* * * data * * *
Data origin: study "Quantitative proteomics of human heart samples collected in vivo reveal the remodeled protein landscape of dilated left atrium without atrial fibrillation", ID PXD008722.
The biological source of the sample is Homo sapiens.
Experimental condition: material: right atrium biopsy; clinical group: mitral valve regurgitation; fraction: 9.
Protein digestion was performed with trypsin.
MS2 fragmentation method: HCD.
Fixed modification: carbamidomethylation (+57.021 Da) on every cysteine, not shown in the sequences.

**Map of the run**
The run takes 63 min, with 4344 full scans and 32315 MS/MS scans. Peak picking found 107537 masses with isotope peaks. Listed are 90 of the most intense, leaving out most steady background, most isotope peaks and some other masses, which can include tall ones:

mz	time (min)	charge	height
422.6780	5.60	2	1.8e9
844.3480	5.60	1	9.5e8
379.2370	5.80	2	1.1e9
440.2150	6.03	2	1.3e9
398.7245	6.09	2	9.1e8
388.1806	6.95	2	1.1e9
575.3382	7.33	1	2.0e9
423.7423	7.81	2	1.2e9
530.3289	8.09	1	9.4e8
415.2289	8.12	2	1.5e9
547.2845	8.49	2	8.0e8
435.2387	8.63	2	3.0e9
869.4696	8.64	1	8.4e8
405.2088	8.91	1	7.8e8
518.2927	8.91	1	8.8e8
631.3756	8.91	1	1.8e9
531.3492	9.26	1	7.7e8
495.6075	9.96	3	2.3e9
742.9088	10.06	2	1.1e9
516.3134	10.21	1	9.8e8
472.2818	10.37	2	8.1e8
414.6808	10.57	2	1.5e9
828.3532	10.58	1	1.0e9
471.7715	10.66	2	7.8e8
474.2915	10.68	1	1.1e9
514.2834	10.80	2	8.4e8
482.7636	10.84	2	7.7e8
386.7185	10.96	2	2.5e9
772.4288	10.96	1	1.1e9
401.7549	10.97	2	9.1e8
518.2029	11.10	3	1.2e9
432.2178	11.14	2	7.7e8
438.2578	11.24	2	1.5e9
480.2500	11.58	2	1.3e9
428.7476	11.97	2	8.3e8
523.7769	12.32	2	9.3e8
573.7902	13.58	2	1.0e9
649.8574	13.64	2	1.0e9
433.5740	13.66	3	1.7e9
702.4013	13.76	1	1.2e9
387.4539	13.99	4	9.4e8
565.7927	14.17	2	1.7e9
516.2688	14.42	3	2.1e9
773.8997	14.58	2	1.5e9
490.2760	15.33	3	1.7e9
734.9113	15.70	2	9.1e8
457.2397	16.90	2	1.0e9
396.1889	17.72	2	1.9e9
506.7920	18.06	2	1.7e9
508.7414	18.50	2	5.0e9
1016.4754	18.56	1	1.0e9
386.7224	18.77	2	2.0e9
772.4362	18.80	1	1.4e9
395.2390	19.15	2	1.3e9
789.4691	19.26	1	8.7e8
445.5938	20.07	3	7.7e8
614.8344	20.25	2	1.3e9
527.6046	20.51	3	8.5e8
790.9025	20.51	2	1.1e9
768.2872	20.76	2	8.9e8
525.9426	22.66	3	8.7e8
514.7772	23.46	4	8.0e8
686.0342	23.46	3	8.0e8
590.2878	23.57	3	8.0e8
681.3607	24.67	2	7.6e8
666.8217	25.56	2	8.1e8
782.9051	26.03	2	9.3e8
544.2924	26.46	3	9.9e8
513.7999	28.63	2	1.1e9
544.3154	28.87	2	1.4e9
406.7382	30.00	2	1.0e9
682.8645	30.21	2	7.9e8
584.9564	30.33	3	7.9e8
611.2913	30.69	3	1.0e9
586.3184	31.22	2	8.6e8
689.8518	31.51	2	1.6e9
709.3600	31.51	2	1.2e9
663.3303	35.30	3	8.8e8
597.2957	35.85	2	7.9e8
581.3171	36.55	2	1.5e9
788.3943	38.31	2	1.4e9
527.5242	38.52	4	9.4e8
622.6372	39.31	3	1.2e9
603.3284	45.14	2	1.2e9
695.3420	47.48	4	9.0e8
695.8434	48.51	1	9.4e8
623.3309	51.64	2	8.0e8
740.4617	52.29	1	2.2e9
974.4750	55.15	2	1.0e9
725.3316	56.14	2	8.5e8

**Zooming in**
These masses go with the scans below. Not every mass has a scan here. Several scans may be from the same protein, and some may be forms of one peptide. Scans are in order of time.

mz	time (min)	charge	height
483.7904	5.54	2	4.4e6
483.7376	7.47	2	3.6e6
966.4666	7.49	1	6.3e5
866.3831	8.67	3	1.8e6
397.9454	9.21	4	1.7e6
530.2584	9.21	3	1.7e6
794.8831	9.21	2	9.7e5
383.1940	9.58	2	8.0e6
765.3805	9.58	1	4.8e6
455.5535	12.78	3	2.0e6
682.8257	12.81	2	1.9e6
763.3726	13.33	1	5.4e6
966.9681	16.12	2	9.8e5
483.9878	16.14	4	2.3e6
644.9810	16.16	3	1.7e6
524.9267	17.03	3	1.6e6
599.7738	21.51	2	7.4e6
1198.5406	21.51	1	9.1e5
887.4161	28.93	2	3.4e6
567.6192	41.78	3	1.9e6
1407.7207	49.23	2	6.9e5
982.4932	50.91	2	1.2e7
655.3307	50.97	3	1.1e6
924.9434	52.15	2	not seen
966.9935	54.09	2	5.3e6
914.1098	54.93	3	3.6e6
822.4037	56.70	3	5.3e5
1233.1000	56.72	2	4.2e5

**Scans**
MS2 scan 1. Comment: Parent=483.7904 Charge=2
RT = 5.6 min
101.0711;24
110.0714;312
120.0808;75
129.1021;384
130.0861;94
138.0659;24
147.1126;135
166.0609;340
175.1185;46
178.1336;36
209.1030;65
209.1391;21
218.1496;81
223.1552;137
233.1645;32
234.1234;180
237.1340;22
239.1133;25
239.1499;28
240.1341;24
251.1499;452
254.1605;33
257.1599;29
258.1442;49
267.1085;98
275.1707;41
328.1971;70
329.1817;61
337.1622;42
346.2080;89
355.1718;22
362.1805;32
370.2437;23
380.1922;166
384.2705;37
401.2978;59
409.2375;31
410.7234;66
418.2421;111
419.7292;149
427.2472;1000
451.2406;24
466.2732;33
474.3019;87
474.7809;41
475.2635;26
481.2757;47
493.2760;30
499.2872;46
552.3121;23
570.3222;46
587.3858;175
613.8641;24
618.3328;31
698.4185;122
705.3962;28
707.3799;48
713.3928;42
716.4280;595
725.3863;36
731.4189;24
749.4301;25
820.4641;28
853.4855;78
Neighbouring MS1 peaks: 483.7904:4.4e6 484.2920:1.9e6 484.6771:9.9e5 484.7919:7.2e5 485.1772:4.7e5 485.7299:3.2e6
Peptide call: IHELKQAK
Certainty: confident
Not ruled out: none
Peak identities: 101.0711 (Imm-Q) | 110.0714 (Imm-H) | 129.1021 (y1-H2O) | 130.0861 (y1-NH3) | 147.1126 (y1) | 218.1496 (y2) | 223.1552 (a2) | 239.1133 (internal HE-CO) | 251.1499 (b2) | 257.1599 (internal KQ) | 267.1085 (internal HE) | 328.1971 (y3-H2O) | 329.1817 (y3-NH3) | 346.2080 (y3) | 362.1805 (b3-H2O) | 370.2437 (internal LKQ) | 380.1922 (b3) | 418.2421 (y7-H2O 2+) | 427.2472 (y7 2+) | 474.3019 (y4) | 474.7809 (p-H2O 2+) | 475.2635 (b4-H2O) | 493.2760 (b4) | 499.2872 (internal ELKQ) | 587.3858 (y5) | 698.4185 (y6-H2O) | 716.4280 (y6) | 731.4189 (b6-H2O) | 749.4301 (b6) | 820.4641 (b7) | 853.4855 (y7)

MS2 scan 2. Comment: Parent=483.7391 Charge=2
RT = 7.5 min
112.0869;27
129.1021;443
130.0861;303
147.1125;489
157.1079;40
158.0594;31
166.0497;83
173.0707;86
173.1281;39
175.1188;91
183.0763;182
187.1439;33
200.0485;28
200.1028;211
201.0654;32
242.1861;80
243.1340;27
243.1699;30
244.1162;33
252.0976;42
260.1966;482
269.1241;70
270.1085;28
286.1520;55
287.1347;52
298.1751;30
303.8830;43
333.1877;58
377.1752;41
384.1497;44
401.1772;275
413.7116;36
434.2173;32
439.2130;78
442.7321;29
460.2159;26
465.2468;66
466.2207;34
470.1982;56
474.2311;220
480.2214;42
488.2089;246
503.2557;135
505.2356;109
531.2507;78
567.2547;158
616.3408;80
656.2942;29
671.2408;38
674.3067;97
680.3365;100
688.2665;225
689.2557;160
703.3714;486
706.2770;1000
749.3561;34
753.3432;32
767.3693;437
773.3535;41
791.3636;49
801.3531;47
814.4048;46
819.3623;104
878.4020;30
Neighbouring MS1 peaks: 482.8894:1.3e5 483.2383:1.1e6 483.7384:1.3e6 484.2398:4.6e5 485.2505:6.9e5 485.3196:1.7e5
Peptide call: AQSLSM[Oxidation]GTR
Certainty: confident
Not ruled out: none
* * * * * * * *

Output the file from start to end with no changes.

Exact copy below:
Data origin: study "Quantitative proteomics of human heart samples collected in vivo reveal the remodeled protein landscape of dilated left atrium without atrial fibrillation", ID PXD008722.
The biological source of the sample is Homo sapiens.
Experimental condition: material: right atrium biopsy; clinical group: mitral valve regurgitation; fraction: 9.
Protein digestion was performed with trypsin.
MS2 fragmentation method: HCD.
Fixed modification: carbamidomethylation (+57.021 Da) on every cysteine, not shown in the sequences.

**Map of the run**
The run takes 63 min, with 4344 full scans and 32315 MS/MS scans. Peak picking found 107537 masses with isotope peaks. Listed are 90 of the most intense, leaving out most steady background, most isotope peaks and some other masses, which can include tall ones:

mz	time (min)	charge	height
422.6780	5.60	2	1.8e9
844.3480	5.60	1	9.5e8
379.2370	5.80	2	1.1e9
440.2150	6.03	2	1.3e9
398.7245	6.09	2	9.1e8
388.1806	6.95	2	1.1e9
575.3382	7.33	1	2.0e9
423.7423	7.81	2	1.2e9
530.3289	8.09	1	9.4e8
415.2289	8.12	2	1.5e9
547.2845	8.49	2	8.0e8
435.2387	8.63	2	3.0e9
869.4696	8.64	1	8.4e8
405.2088	8.91	1	7.8e8
518.2927	8.91	1	8.8e8
631.3756	8.91	1	1.8e9
531.3492	9.26	1	7.7e8
495.6075	9.96	3	2.3e9
742.9088	10.06	2	1.1e9
516.3134	10.21	1	9.8e8
472.2818	10.37	2	8.1e8
414.6808	10.57	2	1.5e9
828.3532	10.58	1	1.0e9
471.7715	10.66	2	7.8e8
474.2915	10.68	1	1.1e9
514.2834	10.80	2	8.4e8
482.7636	10.84	2	7.7e8
386.7185	10.96	2	2.5e9
772.4288	10.96	1	1.1e9
401.7549	10.97	2	9.1e8
518.2029	11.10	3	1.2e9
432.2178	11.14	2	7.7e8
438.2578	11.24	2	1.5e9
480.2500	11.58	2	1.3e9
428.7476	11.97	2	8.3e8
523.7769	12.32	2	9.3e8
573.7902	13.58	2	1.0e9
649.8574	13.64	2	1.0e9
433.5740	13.66	3	1.7e9
702.4013	13.76	1	1.2e9
387.4539	13.99	4	9.4e8
565.7927	14.17	2	1.7e9
516.2688	14.42	3	2.1e9
773.8997	14.58	2	1.5e9
490.2760	15.33	3	1.7e9
734.9113	15.70	2	9.1e8
457.2397	16.90	2	1.0e9
396.1889	17.72	2	1.9e9
506.7920	18.06	2	1.7e9
508.7414	18.50	2	5.0e9
1016.4754	18.56	1	1.0e9
386.7224	18.77	2	2.0e9
772.4362	18.80	1	1.4e9
395.2390	19.15	2	1.3e9
789.4691	19.26	1	8.7e8
445.5938	20.07	3	7.7e8
614.8344	20.25	2	1.3e9
527.6046	20.51	3	8.5e8
790.9025	20.51	2	1.1e9
768.2872	20.76	2	8.9e8
525.9426	22.66	3	8.7e8
514.7772	23.46	4	8.0e8
686.0342	23.46	3	8.0e8
590.2878	23.57	3	8.0e8
681.3607	24.67	2	7.6e8
666.8217	25.56	2	8.1e8
782.9051	26.03	2	9.3e8
544.2924	26.46	3	9.9e8
513.7999	28.63	2	1.1e9
544.3154	28.87	2	1.4e9
406.7382	30.00	2	1.0e9
682.8645	30.21	2	7.9e8
584.9564	30.33	3	7.9e8
611.2913	30.69	3	1.0e9
586.3184	31.22	2	8.6e8
689.8518	31.51	2	1.6e9
709.3600	31.51	2	1.2e9
663.3303	35.30	3	8.8e8
597.2957	35.85	2	7.9e8
581.3171	36.55	2	1.5e9
788.3943	38.31	2	1.4e9
527.5242	38.52	4	9.4e8
622.6372	39.31	3	1.2e9
603.3284	45.14	2	1.2e9
695.3420	47.48	4	9.0e8
695.8434	48.51	1	9.4e8
623.3309	51.64	2	8.0e8
740.4617	52.29	1	2.2e9
974.4750	55.15	2	1.0e9
725.3316	56.14	2	8.5e8

**Zooming in**
These masses go with the scans below. Not every mass has a scan here. Several scans may be from the same protein, and some may be forms of one peptide. Scans are in order of time.

mz	time (min)	charge	height
483.7904	5.54	2	4.4e6
483.7376	7.47	2	3.6e6
966.4666	7.49	1	6.3e5
866.3831	8.67	3	1.8e6
397.9454	9.21	4	1.7e6
530.2584	9.21	3	1.7e6
794.8831	9.21	2	9.7e5
383.1940	9.58	2	8.0e6
765.3805	9.58	1	4.8e6
455.5535	12.78	3	2.0e6
682.8257	12.81	2	1.9e6
763.3726	13.33	1	5.4e6
966.9681	16.12	2	9.8e5
483.9878	16.14	4	2.3e6
644.9810	16.16	3	1.7e6
524.9267	17.03	3	1.6e6
599.7738	21.51	2	7.4e6
1198.5406	21.51	1	9.1e5
887.4161	28.93	2	3.4e6
567.6192	41.78	3	1.9e6
1407.7207	49.23	2	6.9e5
982.4932	50.91	2	1.2e7
655.3307	50.97	3	1.1e6
924.9434	52.15	2	not seen
966.9935	54.09	2	5.3e6
914.1098	54.93	3	3.6e6
822.4037	56.70	3	5.3e5
1233.1000	56.72	2	4.2e5

**Scans**
MS2 scan 1. Comment: Parent=483.7904 Charge=2
RT = 5.6 min
101.0711;24
110.0714;312
120.0808;75
129.1021;384
130.0861;94
138.0659;24
147.1126;135
166.0609;340
175.1185;46
178.1336;36
209.1030;65
209.1391;21
218.1496;81
223.1552;137
233.1645;32
234.1234;180
237.1340;22
239.1133;25
239.1499;28
240.1341;24
251.1499;452
254.1605;33
257.1599;29
258.1442;49
267.1085;98
275.1707;41
328.1971;70
329.1817;61
337.1622;42
346.2080;89
355.1718;22
362.1805;32
370.2437;23
380.1922;166
384.2705;37
401.2978;59
409.2375;31
410.7234;66
418.2421;111
419.7292;149
427.2472;1000
451.2406;24
466.2732;33
474.3019;87
474.7809;41
475.2635;26
481.2757;47
493.2760;30
499.2872;46
552.3121;23
570.3222;46
587.3858;175
613.8641;24
618.3328;31
698.4185;122
705.3962;28
707.3799;48
713.3928;42
716.4280;595
725.3863;36
731.4189;24
749.4301;25
820.4641;28
853.4855;78
Neighbouring MS1 peaks: 483.7904:4.4e6 484.2920:1.9e6 484.6771:9.9e5 484.7919:7.2e5 485.1772:4.7e5 485.7299:3.2e6
Peptide call: IHELKQAK
Certainty: confident
Not ruled out: none
Peak identities: 101.0711 (Imm-Q) | 110.0714 (Imm-H) | 129.1021 (y1-H2O) | 130.0861 (y1-NH3) | 147.1126 (y1) | 218.1496 (y2) | 223.1552 (a2) | 239.1133 (internal HE-CO) | 251.1499 (b2) | 257.1599 (internal KQ) | 267.1085 (internal HE) | 328.1971 (y3-H2O) | 329.1817 (y3-NH3) | 346.2080 (y3) | 362.1805 (b3-H2O) | 370.2437 (internal LKQ) | 380.1922 (b3) | 418.2421 (y7-H2O 2+) | 427.2472 (y7 2+) | 474.3019 (y4) | 474.7809 (p-H2O 2+) | 475.2635 (b4-H2O) | 493.2760 (b4) | 499.2872 (internal ELKQ) | 587.3858 (y5) | 698.4185 (y6-H2O) | 716.4280 (y6) | 731.4189 (b6-H2O) | 749.4301 (b6) | 820.4641 (b7) | 853.4855 (y7)

MS2 scan 2. Comment: Parent=483.7391 Charge=2
RT = 7.5 min
112.0869;27
129.1021;443
130.0861;303
147.1125;489
157.1079;40
158.0594;31
166.0497;83
173.0707;86
173.1281;39
175.1188;91
183.0763;182
187.1439;33
200.0485;28
200.1028;211
201.0654;32
242.1861;80
243.1340;27
243.1699;30
244.1162;33
252.0976;42
260.1966;482
269.1241;70
270.1085;28
286.1520;55
287.1347;52
298.1751;30
303.8830;43
333.1877;58
377.1752;41
384.1497;44
401.1772;275
413.7116;36
434.2173;32
439.2130;78
442.7321;29
460.2159;26
465.2468;66
466.2207;34
470.1982;56
474.2311;220
480.2214;42
488.2089;246
503.2557;135
505.2356;109
531.2507;78
567.2547;158
616.3408;80
656.2942;29
671.2408;38
674.3067;97
680.3365;100
688.2665;225
689.2557;160
703.3714;486
706.2770;1000
749.3561;34
753.3432;32
767.3693;437
773.3535;41
791.3636;49
801.3531;47
814.4048;46
819.3623;104
878.4020;30
Neighbouring MS1 peaks: 482.8894:1.3e5 483.2383:1.1e6 483.7384:1.3e6 484.2398:4.6e5 485.2505:6.9e5 485.3196:1.7e5
Peptide call: AQSLSM[Oxidation]GTR
Certainty: confident
Not ruled out: none